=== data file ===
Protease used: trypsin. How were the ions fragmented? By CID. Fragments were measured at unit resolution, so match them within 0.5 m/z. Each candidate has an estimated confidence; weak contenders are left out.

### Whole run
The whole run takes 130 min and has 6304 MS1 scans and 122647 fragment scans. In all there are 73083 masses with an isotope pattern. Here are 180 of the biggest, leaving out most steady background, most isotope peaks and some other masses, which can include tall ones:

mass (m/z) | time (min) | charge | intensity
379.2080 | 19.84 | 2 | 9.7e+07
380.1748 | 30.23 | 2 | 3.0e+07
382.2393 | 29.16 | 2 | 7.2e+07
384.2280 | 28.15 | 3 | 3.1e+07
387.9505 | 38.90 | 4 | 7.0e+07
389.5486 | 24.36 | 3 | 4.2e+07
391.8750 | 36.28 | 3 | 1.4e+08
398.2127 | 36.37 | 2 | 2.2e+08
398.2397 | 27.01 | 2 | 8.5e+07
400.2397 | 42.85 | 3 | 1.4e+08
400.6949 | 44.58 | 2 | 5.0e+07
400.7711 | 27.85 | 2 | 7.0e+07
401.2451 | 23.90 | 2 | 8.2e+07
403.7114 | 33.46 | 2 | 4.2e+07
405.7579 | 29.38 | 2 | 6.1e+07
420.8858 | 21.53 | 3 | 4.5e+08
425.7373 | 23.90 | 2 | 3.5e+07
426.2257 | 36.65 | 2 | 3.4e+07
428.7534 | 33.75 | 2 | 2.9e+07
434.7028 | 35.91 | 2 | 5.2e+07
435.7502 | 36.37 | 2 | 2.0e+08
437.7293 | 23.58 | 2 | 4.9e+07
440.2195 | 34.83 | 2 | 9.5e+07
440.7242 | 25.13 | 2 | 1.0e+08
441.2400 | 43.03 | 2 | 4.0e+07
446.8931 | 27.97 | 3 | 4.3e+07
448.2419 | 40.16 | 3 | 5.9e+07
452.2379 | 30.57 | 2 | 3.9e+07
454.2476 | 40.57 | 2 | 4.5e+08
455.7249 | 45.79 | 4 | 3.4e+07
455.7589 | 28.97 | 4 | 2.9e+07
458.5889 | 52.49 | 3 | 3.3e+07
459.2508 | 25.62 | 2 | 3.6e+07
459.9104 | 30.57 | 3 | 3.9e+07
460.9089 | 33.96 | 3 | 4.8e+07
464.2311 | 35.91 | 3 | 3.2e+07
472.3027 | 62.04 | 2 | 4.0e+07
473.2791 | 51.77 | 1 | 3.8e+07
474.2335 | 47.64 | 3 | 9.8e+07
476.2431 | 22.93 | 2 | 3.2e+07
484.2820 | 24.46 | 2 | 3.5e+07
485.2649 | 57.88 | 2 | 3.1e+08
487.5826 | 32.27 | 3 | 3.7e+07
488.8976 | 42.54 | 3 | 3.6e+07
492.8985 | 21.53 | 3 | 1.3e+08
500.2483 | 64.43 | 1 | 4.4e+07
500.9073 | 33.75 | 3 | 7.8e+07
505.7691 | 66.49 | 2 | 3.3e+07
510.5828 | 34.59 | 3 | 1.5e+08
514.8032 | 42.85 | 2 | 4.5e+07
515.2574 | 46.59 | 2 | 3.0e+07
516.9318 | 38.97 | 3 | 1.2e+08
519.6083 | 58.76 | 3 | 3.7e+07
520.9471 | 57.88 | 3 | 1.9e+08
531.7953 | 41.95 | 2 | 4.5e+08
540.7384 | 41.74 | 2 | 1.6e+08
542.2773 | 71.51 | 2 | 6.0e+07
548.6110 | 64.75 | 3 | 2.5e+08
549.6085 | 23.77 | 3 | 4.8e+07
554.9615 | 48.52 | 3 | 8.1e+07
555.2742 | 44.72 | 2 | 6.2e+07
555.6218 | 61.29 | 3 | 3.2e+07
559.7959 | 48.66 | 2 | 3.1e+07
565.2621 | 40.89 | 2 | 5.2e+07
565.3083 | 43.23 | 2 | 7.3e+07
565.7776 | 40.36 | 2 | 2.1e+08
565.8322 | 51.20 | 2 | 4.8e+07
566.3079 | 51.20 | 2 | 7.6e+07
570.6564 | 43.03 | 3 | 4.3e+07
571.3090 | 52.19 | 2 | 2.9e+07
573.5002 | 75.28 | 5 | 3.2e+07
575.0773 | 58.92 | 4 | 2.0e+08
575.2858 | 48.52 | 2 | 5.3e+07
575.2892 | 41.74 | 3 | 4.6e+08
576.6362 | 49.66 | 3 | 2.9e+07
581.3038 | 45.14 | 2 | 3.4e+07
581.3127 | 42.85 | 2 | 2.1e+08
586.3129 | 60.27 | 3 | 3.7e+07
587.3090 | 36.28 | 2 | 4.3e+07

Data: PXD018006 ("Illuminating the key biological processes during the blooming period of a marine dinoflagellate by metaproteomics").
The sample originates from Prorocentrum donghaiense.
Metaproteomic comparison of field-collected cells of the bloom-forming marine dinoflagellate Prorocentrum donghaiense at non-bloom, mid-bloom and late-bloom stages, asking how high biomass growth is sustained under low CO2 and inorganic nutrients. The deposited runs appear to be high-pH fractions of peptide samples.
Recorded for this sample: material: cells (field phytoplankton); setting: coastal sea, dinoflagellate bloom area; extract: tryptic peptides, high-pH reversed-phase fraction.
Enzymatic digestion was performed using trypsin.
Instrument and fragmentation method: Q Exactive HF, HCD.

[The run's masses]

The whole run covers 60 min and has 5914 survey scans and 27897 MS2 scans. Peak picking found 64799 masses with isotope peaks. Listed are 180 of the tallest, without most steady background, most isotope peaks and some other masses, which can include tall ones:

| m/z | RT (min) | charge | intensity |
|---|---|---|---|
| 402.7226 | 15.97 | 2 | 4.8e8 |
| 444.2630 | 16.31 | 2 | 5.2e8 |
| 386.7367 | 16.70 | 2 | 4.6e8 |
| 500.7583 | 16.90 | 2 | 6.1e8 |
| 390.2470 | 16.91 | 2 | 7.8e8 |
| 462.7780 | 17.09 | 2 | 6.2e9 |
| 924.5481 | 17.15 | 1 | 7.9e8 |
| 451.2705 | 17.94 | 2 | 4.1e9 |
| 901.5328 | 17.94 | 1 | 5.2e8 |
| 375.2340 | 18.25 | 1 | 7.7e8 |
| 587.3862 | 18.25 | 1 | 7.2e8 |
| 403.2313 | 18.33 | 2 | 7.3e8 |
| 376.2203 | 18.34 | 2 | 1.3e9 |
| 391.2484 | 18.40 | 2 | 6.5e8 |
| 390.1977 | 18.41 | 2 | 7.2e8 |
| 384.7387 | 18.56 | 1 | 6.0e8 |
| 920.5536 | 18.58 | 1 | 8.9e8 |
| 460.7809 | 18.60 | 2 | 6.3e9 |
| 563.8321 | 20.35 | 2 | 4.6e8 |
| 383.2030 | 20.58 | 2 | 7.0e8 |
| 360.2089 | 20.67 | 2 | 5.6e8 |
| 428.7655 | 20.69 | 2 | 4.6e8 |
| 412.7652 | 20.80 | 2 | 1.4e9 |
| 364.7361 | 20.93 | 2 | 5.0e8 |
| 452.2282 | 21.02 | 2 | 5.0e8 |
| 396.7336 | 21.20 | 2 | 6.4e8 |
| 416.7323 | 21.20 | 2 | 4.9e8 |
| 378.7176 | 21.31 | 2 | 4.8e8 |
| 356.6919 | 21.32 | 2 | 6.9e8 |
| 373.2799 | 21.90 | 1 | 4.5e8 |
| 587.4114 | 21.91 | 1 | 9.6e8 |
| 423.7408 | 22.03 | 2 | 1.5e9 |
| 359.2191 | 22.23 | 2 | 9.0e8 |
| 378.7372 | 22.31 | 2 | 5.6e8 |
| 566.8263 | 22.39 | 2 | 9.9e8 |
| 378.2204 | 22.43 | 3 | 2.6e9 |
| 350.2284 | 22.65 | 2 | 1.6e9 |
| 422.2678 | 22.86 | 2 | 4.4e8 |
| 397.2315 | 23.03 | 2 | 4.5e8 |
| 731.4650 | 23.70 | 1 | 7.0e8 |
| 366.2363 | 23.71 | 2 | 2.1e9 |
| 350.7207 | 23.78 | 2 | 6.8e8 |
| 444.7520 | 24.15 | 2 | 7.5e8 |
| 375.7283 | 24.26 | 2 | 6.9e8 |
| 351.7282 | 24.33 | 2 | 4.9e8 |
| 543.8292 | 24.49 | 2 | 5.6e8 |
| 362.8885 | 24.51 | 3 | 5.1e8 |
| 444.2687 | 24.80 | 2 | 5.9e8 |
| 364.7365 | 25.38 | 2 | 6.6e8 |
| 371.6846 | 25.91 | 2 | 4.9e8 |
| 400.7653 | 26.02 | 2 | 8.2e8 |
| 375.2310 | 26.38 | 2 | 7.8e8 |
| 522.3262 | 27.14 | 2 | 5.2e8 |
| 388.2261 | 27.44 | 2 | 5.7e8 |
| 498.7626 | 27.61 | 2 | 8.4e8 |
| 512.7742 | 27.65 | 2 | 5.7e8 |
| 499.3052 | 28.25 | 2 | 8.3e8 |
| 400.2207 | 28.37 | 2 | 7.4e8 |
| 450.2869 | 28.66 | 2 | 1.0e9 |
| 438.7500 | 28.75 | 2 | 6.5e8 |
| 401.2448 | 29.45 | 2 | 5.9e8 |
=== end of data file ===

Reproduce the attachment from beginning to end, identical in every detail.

Protease used: trypsin. How were the ions fragmented? By CID. Fragments were measured at unit resolution, so match them within 0.5 m/z. Each candidate has an estimated confidence; weak contenders are left out.

### Whole run
The whole run takes 130 min and has 6304 MS1 scans and 122647 fragment scans. In all there are 73083 masses with an isotope pattern. Here are 180 of the biggest, leaving out most steady background, most isotope peaks and some other masses, which can include tall ones:

mass (m/z) | time (min) | charge | intensity
379.2080 | 19.84 | 2 | 9.7e+07
380.1748 | 30.23 | 2 | 3.0e+07
382.2393 | 29.16 | 2 | 7.2e+07
384.2280 | 28.15 | 3 | 3.1e+07
387.9505 | 38.90 | 4 | 7.0e+07
389.5486 | 24.36 | 3 | 4.2e+07
391.8750 | 36.28 | 3 | 1.4e+08
398.2127 | 36.37 | 2 | 2.2e+08
398.2397 | 27.01 | 2 | 8.5e+07
400.2397 | 42.85 | 3 | 1.4e+08
400.6949 | 44.58 | 2 | 5.0e+07
400.7711 | 27.85 | 2 | 7.0e+07
401.2451 | 23.90 | 2 | 8.2e+07
403.7114 | 33.46 | 2 | 4.2e+07
405.7579 | 29.38 | 2 | 6.1e+07
420.8858 | 21.53 | 3 | 4.5e+08
425.7373 | 23.90 | 2 | 3.5e+07
426.2257 | 36.65 | 2 | 3.4e+07
428.7534 | 33.75 | 2 | 2.9e+07
434.7028 | 35.91 | 2 | 5.2e+07
435.7502 | 36.37 | 2 | 2.0e+08
437.7293 | 23.58 | 2 | 4.9e+07
440.2195 | 34.83 | 2 | 9.5e+07
440.7242 | 25.13 | 2 | 1.0e+08
441.2400 | 43.03 | 2 | 4.0e+07
446.8931 | 27.97 | 3 | 4.3e+07
448.2419 | 40.16 | 3 | 5.9e+07
452.2379 | 30.57 | 2 | 3.9e+07
454.2476 | 40.57 | 2 | 4.5e+08
455.7249 | 45.79 | 4 | 3.4e+07
455.7589 | 28.97 | 4 | 2.9e+07
458.5889 | 52.49 | 3 | 3.3e+07
459.2508 | 25.62 | 2 | 3.6e+07
459.9104 | 30.57 | 3 | 3.9e+07
460.9089 | 33.96 | 3 | 4.8e+07
464.2311 | 35.91 | 3 | 3.2e+07
472.3027 | 62.04 | 2 | 4.0e+07
473.2791 | 51.77 | 1 | 3.8e+07
474.2335 | 47.64 | 3 | 9.8e+07
476.2431 | 22.93 | 2 | 3.2e+07
484.2820 | 24.46 | 2 | 3.5e+07
485.2649 | 57.88 | 2 | 3.1e+08
487.5826 | 32.27 | 3 | 3.7e+07
488.8976 | 42.54 | 3 | 3.6e+07
492.8985 | 21.53 | 3 | 1.3e+08
500.2483 | 64.43 | 1 | 4.4e+07
500.9073 | 33.75 | 3 | 7.8e+07
505.7691 | 66.49 | 2 | 3.3e+07
510.5828 | 34.59 | 3 | 1.5e+08
514.8032 | 42.85 | 2 | 4.5e+07
515.2574 | 46.59 | 2 | 3.0e+07
516.9318 | 38.97 | 3 | 1.2e+08
519.6083 | 58.76 | 3 | 3.7e+07
520.9471 | 57.88 | 3 | 1.9e+08
531.7953 | 41.95 | 2 | 4.5e+08
540.7384 | 41.74 | 2 | 1.6e+08
542.2773 | 71.51 | 2 | 6.0e+07
548.6110 | 64.75 | 3 | 2.5e+08
549.6085 | 23.77 | 3 | 4.8e+07
554.9615 | 48.52 | 3 | 8.1e+07
555.2742 | 44.72 | 2 | 6.2e+07
555.6218 | 61.29 | 3 | 3.2e+07
559.7959 | 48.66 | 2 | 3.1e+07
565.2621 | 40.89 | 2 | 5.2e+07
565.3083 | 43.23 | 2 | 7.3e+07
565.7776 | 40.36 | 2 | 2.1e+08
565.8322 | 51.20 | 2 | 4.8e+07
566.3079 | 51.20 | 2 | 7.6e+07
570.6564 | 43.03 | 3 | 4.3e+07
571.3090 | 52.19 | 2 | 2.9e+07
573.5002 | 75.28 | 5 | 3.2e+07
575.0773 | 58.92 | 4 | 2.0e+08
575.2858 | 48.52 | 2 | 5.3e+07
575.2892 | 41.74 | 3 | 4.6e+08
576.6362 | 49.66 | 3 | 2.9e+07
581.3038 | 45.14 | 2 | 3.4e+07
581.3127 | 42.85 | 2 | 2.1e+08
586.3129 | 60.27 | 3 | 3.7e+07
587.3090 | 36.28 | 2 | 4.3e+07

Data: PXD018006 ("Illuminating the key biological processes during the blooming period of a marine dinoflagellate by metaproteomics").
The sample originates from Prorocentrum donghaiense.
Metaproteomic comparison of field-collected cells of the bloom-forming marine dinoflagellate Prorocentrum donghaiense at non-bloom, mid-bloom and late-bloom stages, asking how high biomass growth is sustained under low CO2 and inorganic nutrients. The deposited runs appear to be high-pH fractions of peptide samples.
Recorded for this sample: material: cells (field phytoplankton); setting: coastal sea, dinoflagellate bloom area; extract: tryptic peptides, high-pH reversed-phase fraction.
Enzymatic digestion was performed using trypsin.
Instrument and fragmentation method: Q Exactive HF, HCD.

[The run's masses]

The whole run covers 60 min and has 5914 survey scans and 27897 MS2 scans. Peak picking found 64799 masses with isotope peaks. Listed are 180 of the tallest, without most steady background, most isotope peaks and some other masses, which can include tall ones:

| m/z | RT (min) | charge | intensity |
|---|---|---|---|
| 402.7226 | 15.97 | 2 | 4.8e8 |
| 444.2630 | 16.31 | 2 | 5.2e8 |
| 386.7367 | 16.70 | 2 | 4.6e8 |
| 500.7583 | 16.90 | 2 | 6.1e8 |
| 390.2470 | 16.91 | 2 | 7.8e8 |
| 462.7780 | 17.09 | 2 | 6.2e9 |
| 924.5481 | 17.15 | 1 | 7.9e8 |
| 451.2705 | 17.94 | 2 | 4.1e9 |
| 901.5328 | 17.94 | 1 | 5.2e8 |
| 375.2340 | 18.25 | 1 | 7.7e8 |
| 587.3862 | 18.25 | 1 | 7.2e8 |
| 403.2313 | 18.33 | 2 | 7.3e8 |
| 376.2203 | 18.34 | 2 | 1.3e9 |
| 391.2484 | 18.40 | 2 | 6.5e8 |
| 390.1977 | 18.41 | 2 | 7.2e8 |
| 384.7387 | 18.56 | 1 | 6.0e8 |
| 920.5536 | 18.58 | 1 | 8.9e8 |
| 460.7809 | 18.60 | 2 | 6.3e9 |
| 563.8321 | 20.35 | 2 | 4.6e8 |
| 383.2030 | 20.58 | 2 | 7.0e8 |
| 360.2089 | 20.67 | 2 | 5.6e8 |
| 428.7655 | 20.69 | 2 | 4.6e8 |
| 412.7652 | 20.80 | 2 | 1.4e9 |
| 364.7361 | 20.93 | 2 | 5.0e8 |
| 452.2282 | 21.02 | 2 | 5.0e8 |
| 396.7336 | 21.20 | 2 | 6.4e8 |
| 416.7323 | 21.20 | 2 | 4.9e8 |
| 378.7176 | 21.31 | 2 | 4.8e8 |
| 356.6919 | 21.32 | 2 | 6.9e8 |
| 373.2799 | 21.90 | 1 | 4.5e8 |
| 587.4114 | 21.91 | 1 | 9.6e8 |
| 423.7408 | 22.03 | 2 | 1.5e9 |
| 359.2191 | 22.23 | 2 | 9.0e8 |
| 378.7372 | 22.31 | 2 | 5.6e8 |
| 566.8263 | 22.39 | 2 | 9.9e8 |
| 378.2204 | 22.43 | 3 | 2.6e9 |
| 350.2284 | 22.65 | 2 | 1.6e9 |
| 422.2678 | 22.86 | 2 | 4.4e8 |
| 397.2315 | 23.03 | 2 | 4.5e8 |
| 731.4650 | 23.70 | 1 | 7.0e8 |
| 366.2363 | 23.71 | 2 | 2.1e9 |
| 350.7207 | 23.78 | 2 | 6.8e8 |
| 444.7520 | 24.15 | 2 | 7.5e8 |
| 375.7283 | 24.26 | 2 | 6.9e8 |
| 351.7282 | 24.33 | 2 | 4.9e8 |
| 543.8292 | 24.49 | 2 | 5.6e8 |
| 362.8885 | 24.51 | 3 | 5.1e8 |
| 444.2687 | 24.80 | 2 | 5.9e8 |
| 364.7365 | 25.38 | 2 | 6.6e8 |
| 371.6846 | 25.91 | 2 | 4.9e8 |
| 400.7653 | 26.02 | 2 | 8.2e8 |
| 375.2310 | 26.38 | 2 | 7.8e8 |
| 522.3262 | 27.14 | 2 | 5.2e8 |
| 388.2261 | 27.44 | 2 | 5.7e8 |
| 498.7626 | 27.61 | 2 | 8.4e8 |
| 512.7742 | 27.65 | 2 | 5.7e8 |
| 499.3052 | 28.25 | 2 | 8.3e8 |
| 400.2207 | 28.37 | 2 | 7.4e8 |
| 450.2869 | 28.66 | 2 | 1.0e9 |
| 438.7500 | 28.75 | 2 | 6.5e8 |
| 401.2448 | 29.45 | 2 | 5.9e8 |